James knew Becky. They had been classmates in a drama class, and, very briefly, friends. On the evening of October 20, 2017, they had met up with some other friends to play music. Eventually finding themselves alone in Becky’s dorm room, they kissed for a few minutes—and engaged in some light sexual touching—before other students interrupted them.
In James’s view, the encounter had not only been fully consensual, it was also mutual: Becky bore just as much responsibility for initiating it as James. And, as Becky would later make clear to the investigator, she had also touched him sexually—she explicitly described her own actions in her official statement.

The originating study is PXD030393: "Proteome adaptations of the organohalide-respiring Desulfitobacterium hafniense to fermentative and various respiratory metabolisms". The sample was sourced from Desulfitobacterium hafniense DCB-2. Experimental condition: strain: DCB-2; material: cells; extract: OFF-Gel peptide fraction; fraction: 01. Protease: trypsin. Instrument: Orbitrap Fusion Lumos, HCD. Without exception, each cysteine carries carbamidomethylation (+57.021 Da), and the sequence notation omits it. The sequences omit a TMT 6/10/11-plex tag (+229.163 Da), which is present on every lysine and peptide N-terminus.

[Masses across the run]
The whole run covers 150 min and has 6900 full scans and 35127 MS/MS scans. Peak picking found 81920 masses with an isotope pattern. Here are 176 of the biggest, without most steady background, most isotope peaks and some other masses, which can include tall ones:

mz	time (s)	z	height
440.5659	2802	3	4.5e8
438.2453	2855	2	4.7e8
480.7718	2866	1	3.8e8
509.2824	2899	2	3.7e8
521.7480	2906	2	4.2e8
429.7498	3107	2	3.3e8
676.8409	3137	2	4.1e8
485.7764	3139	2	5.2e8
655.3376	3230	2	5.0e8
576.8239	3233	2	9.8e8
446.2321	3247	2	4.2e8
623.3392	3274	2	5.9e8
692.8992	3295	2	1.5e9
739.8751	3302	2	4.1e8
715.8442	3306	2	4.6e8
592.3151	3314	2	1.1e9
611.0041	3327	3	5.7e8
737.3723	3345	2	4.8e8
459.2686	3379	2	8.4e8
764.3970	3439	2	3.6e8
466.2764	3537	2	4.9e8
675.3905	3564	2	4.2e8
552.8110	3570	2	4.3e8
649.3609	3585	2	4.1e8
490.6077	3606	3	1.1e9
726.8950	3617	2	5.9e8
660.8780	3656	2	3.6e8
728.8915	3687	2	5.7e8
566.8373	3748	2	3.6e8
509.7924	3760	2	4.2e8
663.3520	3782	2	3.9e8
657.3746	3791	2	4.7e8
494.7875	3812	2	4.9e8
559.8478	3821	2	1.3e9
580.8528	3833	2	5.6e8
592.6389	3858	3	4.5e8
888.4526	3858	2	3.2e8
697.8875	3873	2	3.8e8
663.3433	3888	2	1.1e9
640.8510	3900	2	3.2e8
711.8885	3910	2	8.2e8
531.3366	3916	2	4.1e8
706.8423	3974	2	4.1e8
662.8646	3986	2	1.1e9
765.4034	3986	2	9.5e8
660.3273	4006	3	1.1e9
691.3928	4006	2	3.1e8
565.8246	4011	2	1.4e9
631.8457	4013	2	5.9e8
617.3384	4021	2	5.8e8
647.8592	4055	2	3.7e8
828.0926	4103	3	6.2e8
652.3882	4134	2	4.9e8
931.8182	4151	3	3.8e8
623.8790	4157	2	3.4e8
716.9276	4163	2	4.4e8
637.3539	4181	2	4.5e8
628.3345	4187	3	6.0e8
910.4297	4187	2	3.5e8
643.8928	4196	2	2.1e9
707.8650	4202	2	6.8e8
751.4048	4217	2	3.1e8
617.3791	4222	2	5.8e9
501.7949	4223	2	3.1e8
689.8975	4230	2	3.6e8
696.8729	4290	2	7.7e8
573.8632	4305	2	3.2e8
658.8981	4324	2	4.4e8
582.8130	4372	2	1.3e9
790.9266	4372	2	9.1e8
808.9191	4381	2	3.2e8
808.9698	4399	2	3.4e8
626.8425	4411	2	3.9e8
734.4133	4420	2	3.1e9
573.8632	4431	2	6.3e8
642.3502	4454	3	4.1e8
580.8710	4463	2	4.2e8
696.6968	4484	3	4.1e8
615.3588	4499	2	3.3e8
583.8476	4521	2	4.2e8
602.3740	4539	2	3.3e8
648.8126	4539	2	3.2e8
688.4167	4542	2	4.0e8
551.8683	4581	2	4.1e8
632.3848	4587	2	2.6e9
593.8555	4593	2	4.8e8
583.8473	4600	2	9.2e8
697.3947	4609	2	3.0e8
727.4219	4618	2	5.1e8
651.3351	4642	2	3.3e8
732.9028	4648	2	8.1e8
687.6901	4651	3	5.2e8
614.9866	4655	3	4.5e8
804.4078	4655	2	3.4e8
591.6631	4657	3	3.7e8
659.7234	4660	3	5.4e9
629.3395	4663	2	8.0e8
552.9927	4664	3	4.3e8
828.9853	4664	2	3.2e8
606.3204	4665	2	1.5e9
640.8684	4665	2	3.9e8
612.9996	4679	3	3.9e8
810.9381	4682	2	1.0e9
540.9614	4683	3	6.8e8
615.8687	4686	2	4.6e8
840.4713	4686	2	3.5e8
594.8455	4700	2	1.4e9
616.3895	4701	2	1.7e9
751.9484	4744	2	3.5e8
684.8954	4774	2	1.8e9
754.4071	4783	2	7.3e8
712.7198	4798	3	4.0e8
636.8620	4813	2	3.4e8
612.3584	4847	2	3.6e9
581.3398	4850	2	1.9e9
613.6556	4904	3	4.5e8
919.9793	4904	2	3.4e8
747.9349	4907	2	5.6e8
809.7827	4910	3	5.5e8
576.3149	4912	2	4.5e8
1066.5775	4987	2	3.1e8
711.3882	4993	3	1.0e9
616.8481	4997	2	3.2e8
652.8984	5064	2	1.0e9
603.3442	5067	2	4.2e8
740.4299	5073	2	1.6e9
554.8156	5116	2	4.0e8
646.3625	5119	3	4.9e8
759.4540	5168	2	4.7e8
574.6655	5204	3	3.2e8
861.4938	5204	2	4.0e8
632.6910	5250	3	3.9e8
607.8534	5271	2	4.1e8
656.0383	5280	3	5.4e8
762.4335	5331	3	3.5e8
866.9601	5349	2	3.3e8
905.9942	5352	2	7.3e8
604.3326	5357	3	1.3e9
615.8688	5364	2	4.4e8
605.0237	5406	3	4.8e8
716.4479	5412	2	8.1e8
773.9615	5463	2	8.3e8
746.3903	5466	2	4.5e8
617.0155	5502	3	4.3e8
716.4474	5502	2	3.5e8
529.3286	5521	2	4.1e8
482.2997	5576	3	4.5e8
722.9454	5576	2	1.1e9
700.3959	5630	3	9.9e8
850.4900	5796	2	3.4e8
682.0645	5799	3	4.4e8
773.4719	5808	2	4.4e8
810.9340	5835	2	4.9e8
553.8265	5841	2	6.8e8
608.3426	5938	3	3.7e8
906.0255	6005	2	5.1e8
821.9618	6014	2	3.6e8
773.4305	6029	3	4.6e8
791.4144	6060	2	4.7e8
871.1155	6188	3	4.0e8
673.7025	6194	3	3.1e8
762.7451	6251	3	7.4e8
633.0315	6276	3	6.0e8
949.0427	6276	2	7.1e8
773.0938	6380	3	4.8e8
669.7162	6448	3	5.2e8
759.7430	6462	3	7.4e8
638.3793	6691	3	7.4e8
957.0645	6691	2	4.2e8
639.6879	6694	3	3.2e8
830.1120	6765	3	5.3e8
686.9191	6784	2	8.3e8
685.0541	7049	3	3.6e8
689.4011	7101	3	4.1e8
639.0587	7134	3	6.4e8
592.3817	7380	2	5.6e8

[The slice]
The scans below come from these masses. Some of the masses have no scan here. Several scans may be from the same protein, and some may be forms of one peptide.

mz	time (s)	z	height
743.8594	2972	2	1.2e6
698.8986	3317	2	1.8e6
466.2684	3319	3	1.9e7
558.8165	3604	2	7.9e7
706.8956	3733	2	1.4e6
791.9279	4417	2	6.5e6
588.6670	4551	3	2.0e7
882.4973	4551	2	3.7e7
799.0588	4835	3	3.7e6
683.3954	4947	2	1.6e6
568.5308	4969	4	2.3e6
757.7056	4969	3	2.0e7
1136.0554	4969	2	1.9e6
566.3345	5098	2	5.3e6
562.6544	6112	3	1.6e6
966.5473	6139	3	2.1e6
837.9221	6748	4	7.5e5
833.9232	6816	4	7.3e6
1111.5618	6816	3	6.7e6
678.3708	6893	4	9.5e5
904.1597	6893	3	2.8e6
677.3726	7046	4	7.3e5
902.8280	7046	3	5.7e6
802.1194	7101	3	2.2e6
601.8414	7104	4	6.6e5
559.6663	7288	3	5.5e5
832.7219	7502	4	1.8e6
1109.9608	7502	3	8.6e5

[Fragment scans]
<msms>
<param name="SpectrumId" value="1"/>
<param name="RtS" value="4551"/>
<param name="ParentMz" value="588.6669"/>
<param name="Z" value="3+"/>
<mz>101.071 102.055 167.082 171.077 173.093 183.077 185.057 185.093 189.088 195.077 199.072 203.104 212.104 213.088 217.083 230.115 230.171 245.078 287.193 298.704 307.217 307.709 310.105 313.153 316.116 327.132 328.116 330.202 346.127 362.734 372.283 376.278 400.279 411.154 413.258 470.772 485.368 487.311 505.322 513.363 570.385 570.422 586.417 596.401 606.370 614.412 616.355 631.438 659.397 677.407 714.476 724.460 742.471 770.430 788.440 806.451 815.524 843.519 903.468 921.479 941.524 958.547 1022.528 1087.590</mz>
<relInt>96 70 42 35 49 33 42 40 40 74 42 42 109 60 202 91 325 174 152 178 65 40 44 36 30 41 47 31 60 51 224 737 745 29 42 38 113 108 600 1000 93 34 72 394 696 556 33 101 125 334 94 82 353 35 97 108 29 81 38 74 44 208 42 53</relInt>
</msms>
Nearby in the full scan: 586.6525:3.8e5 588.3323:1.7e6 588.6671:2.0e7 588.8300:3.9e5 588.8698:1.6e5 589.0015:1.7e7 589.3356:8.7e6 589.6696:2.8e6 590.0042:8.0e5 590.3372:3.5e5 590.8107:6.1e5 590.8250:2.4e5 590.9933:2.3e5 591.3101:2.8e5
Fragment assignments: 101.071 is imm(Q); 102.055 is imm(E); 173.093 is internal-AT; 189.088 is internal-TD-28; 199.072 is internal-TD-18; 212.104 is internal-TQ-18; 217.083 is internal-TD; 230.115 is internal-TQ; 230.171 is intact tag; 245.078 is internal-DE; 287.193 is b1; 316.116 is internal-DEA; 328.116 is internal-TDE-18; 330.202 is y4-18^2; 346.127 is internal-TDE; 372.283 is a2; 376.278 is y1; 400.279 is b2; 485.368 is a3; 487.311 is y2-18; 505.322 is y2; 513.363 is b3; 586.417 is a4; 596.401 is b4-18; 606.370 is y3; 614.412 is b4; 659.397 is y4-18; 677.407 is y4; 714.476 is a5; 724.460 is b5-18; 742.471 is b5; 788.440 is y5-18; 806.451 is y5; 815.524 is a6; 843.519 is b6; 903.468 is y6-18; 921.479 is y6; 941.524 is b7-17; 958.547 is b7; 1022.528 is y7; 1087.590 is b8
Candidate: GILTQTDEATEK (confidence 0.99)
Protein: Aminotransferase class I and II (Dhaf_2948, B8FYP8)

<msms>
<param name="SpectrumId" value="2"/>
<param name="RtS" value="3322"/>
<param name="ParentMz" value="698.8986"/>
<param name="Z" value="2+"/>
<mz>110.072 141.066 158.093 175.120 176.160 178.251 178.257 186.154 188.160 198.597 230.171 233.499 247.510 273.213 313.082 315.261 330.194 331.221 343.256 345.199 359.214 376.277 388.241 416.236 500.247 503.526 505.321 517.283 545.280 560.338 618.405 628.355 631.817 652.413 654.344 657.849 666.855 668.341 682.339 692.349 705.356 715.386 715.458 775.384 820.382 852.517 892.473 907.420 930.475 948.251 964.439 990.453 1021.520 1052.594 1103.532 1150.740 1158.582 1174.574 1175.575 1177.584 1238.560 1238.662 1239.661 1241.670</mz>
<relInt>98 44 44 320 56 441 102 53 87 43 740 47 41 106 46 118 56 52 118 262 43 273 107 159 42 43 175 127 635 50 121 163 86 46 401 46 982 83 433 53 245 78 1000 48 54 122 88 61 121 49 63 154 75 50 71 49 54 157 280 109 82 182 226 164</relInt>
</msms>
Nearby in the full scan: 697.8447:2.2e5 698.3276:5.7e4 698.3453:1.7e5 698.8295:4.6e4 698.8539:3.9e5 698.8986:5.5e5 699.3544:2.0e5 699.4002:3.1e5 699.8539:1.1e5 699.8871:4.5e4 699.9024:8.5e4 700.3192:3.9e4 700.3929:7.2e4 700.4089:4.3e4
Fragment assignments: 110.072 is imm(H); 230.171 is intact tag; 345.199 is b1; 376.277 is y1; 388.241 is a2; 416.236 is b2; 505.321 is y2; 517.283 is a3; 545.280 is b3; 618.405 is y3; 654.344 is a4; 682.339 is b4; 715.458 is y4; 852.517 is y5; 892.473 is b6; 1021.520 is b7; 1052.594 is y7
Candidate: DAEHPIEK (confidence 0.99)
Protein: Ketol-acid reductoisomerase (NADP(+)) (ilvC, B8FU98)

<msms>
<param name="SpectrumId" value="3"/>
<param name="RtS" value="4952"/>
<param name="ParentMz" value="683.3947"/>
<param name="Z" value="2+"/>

“[Becky’s] account of the incident as set forth in the summary of her investigative interviews does not, on its face, allege any ‘act of Prohibited Conduct,'” James’s attorney wrote in an April 11 letter to Wendi Delmendo, UC-Davis’s Title IX coordinator. “Even if everything [Becky] alleges is true, my client clearly did nothing wrong and did not engage in Prohibited Conduct.”
And yet the investigation continued until May 1—at which point the Office of Student and Judiciary Affairs finally concluded that James was innocent. Even so, Becky was afforded the opportunity to appeal the decision, consistent with university policy as dictated by the Obama administration’s Education Department, which had obligated college administrators to give accusers the option of appealing adverse findings if they granted this right to the accused.